How Buffy the Vampire Slayer’s ‘Glory’ Was Far More Misunderstood Than We Remember
The eponymous heroine of the late ’90s/early ’00s television show Buffy the Vampire Slayer and her Scooby Gang have faced innumerable monsters that made their way from various myths into popular culture.
This includes but isn’t limited to dangerous humans, undead, ghosts and spirits, vampires (of course), wizards and witches, and demons, as well as half-demons and “Old Ones” (Cthullu for all intents and purposes). Some of them were forgettable vampire henchmen, while others stuck with the audience to this day.
However, few are as memorable as Glorificus (Clare Kramer), commonly known as Glory, a powerful goddess from a hellish domain. Glory appeared in Season 5, as the unstoppable force Buffy and the Scooby Gang had to deal with, and as powerful as she was, the not-so-typical Big Bad didn’t want to sow death, destruction, and world domination but something less ambitious. If that’s so, let’s examine the perspective from which Glory isn’t as Big of a Bad as we remember.
As we just mentioned, Glory had less ambitious plans than the Angeluses and Masters of Sunnydale, but rather her main objective was simply to make it back home. Although home was a hell dimension of unimaginable pain and suffering where welcome mats were few and far between, it was still her dimensional abode.
To elaborate, Glory, or the Beast as she was known, was a goddess from a hellish dimension where she ruled alongside her two other god-like entities. For a long time, the three ruled their domain with equal power, but Glory’s power increased, growing beyond anything her former equals could muster together.
As her power grew, so did her lust for inflicting pain and suffering on the residents of her domain. She gained prominence as the most powerful and the most frightening among the three entities. So, out of fear that she would lay hold of their domain entirely for herself, the other two struck at her first. This started a great way, which Glory lost. She was cast out into the earthly dimension, bound to share a form with a human – a boy named Ben, whose sole purpose was to act as her vessel and “contain” her.
Surprisingly, despite her defeat, Glory proved too powerful to contain in a human form, and, after Ben had turned 20, she mustered enough strength to take over his body for short periods of time, transforming Ben into a beautiful but narcissistic woman. Her otherworldly power also granted her some superhuman abilities, like increased strength, speed, and near invulnerability. However, she was also very limited by her vessel, as the human body and mind weren’t intended to contain that power of a goddess.
This “co-share” slowly drove Glory insane. In order to maintain her mental stability, she had to feed off humans. But instead of feeding on human blood, like the vampires that she disdained, Glory would feed on human mental energy in a process Buffy and her friends called “brain-sucking.” She would insert her fingers into the victim’s head and feed off their mental energies, leaving many of her victims babbling, incoherent, and mostly brain dead.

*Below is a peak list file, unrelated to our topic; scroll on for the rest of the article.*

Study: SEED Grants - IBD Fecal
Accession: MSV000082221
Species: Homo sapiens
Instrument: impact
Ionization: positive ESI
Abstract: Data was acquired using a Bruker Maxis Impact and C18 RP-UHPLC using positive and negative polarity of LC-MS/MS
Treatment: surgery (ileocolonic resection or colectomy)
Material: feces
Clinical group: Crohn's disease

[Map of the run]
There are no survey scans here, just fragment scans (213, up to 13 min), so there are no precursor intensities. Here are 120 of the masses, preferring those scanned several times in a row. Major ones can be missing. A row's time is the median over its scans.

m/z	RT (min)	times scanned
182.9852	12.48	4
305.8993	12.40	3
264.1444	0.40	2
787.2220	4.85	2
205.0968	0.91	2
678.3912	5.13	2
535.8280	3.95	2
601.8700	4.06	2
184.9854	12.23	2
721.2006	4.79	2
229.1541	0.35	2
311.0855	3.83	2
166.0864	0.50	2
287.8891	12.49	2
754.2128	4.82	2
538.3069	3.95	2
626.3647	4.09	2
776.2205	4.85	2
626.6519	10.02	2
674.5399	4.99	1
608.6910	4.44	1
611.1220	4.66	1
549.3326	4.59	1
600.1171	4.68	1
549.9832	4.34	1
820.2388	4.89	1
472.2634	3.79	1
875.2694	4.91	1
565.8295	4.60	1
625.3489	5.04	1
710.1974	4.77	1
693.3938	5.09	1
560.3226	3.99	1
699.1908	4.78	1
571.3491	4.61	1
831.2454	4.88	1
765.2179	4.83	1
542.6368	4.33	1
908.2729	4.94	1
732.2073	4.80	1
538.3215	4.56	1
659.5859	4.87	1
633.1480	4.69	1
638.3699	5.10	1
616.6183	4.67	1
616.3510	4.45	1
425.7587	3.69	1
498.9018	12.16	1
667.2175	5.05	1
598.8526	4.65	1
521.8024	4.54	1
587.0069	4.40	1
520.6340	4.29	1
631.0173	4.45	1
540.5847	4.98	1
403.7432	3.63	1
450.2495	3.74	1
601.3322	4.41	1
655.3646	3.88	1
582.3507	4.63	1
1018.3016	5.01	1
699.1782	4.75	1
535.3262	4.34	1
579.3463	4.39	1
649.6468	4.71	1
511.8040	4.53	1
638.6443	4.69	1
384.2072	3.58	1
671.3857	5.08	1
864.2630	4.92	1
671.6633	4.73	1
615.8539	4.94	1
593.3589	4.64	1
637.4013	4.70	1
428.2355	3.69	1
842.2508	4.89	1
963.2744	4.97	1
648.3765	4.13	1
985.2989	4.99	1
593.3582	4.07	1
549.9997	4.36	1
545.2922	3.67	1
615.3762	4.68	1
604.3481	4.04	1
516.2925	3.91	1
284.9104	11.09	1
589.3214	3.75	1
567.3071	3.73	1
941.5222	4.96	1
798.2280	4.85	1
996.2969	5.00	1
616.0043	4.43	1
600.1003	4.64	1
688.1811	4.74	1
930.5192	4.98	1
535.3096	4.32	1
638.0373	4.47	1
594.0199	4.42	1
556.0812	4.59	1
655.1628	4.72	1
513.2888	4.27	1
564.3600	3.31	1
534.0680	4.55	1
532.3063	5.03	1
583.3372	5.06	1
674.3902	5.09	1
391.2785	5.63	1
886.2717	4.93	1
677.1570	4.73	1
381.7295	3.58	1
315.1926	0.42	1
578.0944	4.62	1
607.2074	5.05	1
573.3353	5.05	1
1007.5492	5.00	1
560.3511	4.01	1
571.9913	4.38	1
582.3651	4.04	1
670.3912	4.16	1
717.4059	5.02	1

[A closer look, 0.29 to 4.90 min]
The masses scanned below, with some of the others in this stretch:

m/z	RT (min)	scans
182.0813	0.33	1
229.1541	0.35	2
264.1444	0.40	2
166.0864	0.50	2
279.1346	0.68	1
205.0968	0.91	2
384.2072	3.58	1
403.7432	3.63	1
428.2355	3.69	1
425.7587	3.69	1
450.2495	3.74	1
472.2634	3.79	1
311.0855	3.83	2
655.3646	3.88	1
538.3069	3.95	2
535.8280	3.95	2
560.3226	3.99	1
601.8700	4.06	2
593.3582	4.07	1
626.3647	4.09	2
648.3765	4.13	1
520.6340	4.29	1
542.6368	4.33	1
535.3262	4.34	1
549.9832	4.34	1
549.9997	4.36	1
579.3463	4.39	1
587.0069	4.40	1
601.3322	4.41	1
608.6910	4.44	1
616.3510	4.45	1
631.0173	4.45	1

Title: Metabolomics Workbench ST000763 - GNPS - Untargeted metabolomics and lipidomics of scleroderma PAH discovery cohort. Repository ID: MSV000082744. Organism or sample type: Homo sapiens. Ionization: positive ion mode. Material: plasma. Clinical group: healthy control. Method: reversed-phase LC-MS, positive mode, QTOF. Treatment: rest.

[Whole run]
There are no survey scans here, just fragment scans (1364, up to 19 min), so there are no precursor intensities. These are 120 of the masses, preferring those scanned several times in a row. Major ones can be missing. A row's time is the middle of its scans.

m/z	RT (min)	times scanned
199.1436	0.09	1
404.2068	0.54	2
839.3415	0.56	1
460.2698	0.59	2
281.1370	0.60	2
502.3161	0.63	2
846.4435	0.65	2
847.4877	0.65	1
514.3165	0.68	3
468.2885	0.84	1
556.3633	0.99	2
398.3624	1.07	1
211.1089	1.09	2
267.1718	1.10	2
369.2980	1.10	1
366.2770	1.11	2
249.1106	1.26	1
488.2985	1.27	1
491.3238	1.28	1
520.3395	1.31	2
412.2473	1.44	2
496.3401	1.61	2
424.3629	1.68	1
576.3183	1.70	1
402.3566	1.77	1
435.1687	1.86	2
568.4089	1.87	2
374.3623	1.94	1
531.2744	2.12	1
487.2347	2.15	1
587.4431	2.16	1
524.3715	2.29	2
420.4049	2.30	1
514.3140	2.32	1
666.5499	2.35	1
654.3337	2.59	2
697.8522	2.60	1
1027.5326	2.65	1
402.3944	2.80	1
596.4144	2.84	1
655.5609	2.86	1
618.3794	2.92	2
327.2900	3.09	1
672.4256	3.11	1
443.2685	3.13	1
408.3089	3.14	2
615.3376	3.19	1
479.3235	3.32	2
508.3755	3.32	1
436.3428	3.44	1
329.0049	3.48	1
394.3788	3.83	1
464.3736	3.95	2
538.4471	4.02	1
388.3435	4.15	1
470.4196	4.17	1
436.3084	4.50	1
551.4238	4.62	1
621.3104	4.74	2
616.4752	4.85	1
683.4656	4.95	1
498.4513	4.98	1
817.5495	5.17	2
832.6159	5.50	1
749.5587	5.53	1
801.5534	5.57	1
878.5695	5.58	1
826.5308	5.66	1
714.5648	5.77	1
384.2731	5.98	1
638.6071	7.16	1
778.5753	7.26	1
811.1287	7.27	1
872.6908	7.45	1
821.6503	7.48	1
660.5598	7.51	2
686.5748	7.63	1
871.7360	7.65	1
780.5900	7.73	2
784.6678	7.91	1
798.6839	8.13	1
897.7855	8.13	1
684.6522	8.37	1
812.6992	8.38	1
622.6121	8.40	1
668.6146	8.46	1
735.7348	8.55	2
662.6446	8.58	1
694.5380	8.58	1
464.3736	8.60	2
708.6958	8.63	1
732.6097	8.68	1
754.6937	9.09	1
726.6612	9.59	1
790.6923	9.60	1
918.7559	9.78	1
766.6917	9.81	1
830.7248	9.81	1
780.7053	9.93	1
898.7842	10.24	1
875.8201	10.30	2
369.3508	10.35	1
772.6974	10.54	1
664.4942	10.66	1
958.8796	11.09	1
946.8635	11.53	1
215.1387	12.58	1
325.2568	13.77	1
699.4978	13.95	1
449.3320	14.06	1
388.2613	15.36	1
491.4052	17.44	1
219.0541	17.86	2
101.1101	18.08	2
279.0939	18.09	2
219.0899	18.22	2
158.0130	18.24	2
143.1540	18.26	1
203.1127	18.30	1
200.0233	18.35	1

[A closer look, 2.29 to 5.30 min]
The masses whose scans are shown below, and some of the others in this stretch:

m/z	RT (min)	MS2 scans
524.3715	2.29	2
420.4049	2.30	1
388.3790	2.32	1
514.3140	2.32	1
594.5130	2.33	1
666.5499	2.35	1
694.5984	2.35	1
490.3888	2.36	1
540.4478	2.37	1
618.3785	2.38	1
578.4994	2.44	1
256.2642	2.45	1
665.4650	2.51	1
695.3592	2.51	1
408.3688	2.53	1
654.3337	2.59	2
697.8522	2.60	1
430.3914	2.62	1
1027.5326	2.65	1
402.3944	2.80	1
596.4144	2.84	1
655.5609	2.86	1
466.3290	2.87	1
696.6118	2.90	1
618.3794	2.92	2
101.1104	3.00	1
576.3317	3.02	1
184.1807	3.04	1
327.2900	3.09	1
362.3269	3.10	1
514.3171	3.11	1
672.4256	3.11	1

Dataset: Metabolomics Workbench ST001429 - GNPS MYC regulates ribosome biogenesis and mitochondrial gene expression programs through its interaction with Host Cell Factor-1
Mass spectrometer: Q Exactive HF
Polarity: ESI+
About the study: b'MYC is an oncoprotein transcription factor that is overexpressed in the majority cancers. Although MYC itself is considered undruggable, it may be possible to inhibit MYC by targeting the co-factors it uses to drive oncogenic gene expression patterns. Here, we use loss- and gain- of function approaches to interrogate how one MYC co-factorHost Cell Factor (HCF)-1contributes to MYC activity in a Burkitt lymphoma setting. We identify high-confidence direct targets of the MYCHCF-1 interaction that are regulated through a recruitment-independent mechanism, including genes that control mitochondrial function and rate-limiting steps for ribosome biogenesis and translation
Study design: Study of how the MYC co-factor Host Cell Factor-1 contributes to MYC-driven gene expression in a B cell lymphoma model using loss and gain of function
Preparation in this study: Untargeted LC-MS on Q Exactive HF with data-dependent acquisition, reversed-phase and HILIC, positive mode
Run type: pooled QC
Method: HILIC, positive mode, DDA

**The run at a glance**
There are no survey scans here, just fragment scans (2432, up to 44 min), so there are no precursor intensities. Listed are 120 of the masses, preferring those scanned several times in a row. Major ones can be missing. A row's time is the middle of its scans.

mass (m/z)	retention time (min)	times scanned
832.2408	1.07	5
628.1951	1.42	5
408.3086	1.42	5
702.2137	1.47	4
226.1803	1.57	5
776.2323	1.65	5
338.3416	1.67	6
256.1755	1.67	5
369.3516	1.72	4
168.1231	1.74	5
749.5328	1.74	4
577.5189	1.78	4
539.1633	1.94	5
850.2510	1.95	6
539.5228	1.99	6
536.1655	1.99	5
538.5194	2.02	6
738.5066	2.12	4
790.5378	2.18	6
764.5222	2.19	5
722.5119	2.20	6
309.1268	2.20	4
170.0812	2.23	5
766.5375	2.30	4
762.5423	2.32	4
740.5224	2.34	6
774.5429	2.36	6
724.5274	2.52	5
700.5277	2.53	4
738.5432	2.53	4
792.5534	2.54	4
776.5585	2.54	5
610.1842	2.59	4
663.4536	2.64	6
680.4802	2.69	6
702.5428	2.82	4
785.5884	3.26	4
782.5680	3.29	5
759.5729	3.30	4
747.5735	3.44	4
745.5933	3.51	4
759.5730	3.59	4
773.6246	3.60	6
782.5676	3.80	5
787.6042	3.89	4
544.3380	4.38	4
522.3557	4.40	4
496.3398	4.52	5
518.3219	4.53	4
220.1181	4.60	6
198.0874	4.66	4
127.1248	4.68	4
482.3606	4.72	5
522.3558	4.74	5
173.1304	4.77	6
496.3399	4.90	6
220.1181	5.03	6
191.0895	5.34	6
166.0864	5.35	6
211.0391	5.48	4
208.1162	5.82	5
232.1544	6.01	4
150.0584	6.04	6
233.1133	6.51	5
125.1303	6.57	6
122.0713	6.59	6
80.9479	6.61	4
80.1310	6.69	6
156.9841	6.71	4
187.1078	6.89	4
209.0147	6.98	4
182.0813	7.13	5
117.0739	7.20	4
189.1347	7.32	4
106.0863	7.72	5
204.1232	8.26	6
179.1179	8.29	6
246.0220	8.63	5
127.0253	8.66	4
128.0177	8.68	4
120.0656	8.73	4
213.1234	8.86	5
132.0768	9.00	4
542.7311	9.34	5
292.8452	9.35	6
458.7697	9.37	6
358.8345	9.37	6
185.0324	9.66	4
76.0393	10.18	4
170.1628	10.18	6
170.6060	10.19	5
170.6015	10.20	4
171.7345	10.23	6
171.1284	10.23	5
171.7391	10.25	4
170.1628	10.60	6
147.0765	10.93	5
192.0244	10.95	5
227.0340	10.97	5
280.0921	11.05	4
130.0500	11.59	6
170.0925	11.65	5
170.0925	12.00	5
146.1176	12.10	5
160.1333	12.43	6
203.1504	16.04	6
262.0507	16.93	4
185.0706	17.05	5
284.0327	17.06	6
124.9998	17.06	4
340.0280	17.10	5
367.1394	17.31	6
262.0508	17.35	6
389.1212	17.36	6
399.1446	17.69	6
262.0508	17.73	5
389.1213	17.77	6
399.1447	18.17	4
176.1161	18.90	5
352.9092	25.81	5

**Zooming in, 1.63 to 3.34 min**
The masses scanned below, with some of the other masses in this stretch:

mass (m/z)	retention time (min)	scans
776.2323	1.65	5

This sounds really bad, and so far the series’ writers had seemingly only replaced blood-sucking vampires with a brain-sucking deity, so there’s really not much of a difference. But they didn’t. One of the consequences that her victims suffered was the ability to see Dawn, Buffy’s sister, in her real form, which is The Key. Dawn was also introduced in Season 5 as Buffy’s younger sister after it was well established that Buffy was an only child. This made very little sense since the mystery of her sudden appearance wasn’t acknowledged by the other characters form the show.
As it was revealed later in the show, The Key was transformed int a human form by a group of monks tasked with protecting it from Glory and put in one place where no monster would dare look – at the Slayer’s side as her sister – via a memory altering spell. The purpose if this object-turned-person is to open portals to alternate dimensions, which is exactly what Glory wants to exploit to return home.
But mishandling The Key would cause the barriers separating all dimensions, including the one between Earth and other infernal dimensions, to break down, causing all worlds to seep into each other, finally bringing Hell’s reign to Earth. Despite knowing what damage using The Key could cause, Glory remained adamant about using it to return to her dimension, to be restored to the height of her former glory (pun very intended) and to exact vengeance upon those who had wronged her and cursed her with enduring a human form.
From that perspective, as a very powerful being who only wanted to go home and didn’t want anything to do with the human trifles of mortgages, mid-day traffic, and sales tax, she was ultimately a pitiable figure. Now, okay, perhaps brain eating and supernatural mayhem were not the best cries for help or sympathy one could muster, but as a demonic hellion, I am sure sharing was not one of her strong suits. She was short-tempered and took violent retaliation at the smallest of insults – but then, which deity doesn’t?
Ultimately, her actions, though evil, weren’t done for earthly domination but out of an all-consuming desire to return home where she already ruled. This makes her very misunderstood as a series Big Bad, especially in comparison with some of the other villains, like the First Evil, or the anarchistic, wild and fun Drusilla and Spike.
In the end, Buffy beat Glory until she reverted to human form (turning back to Ben) and then died in the process to save her sister and the rest of the world by closing the portal to hell Glory’s minions opened. Still not the worst of endings.
Original article at Black Girl Nerds.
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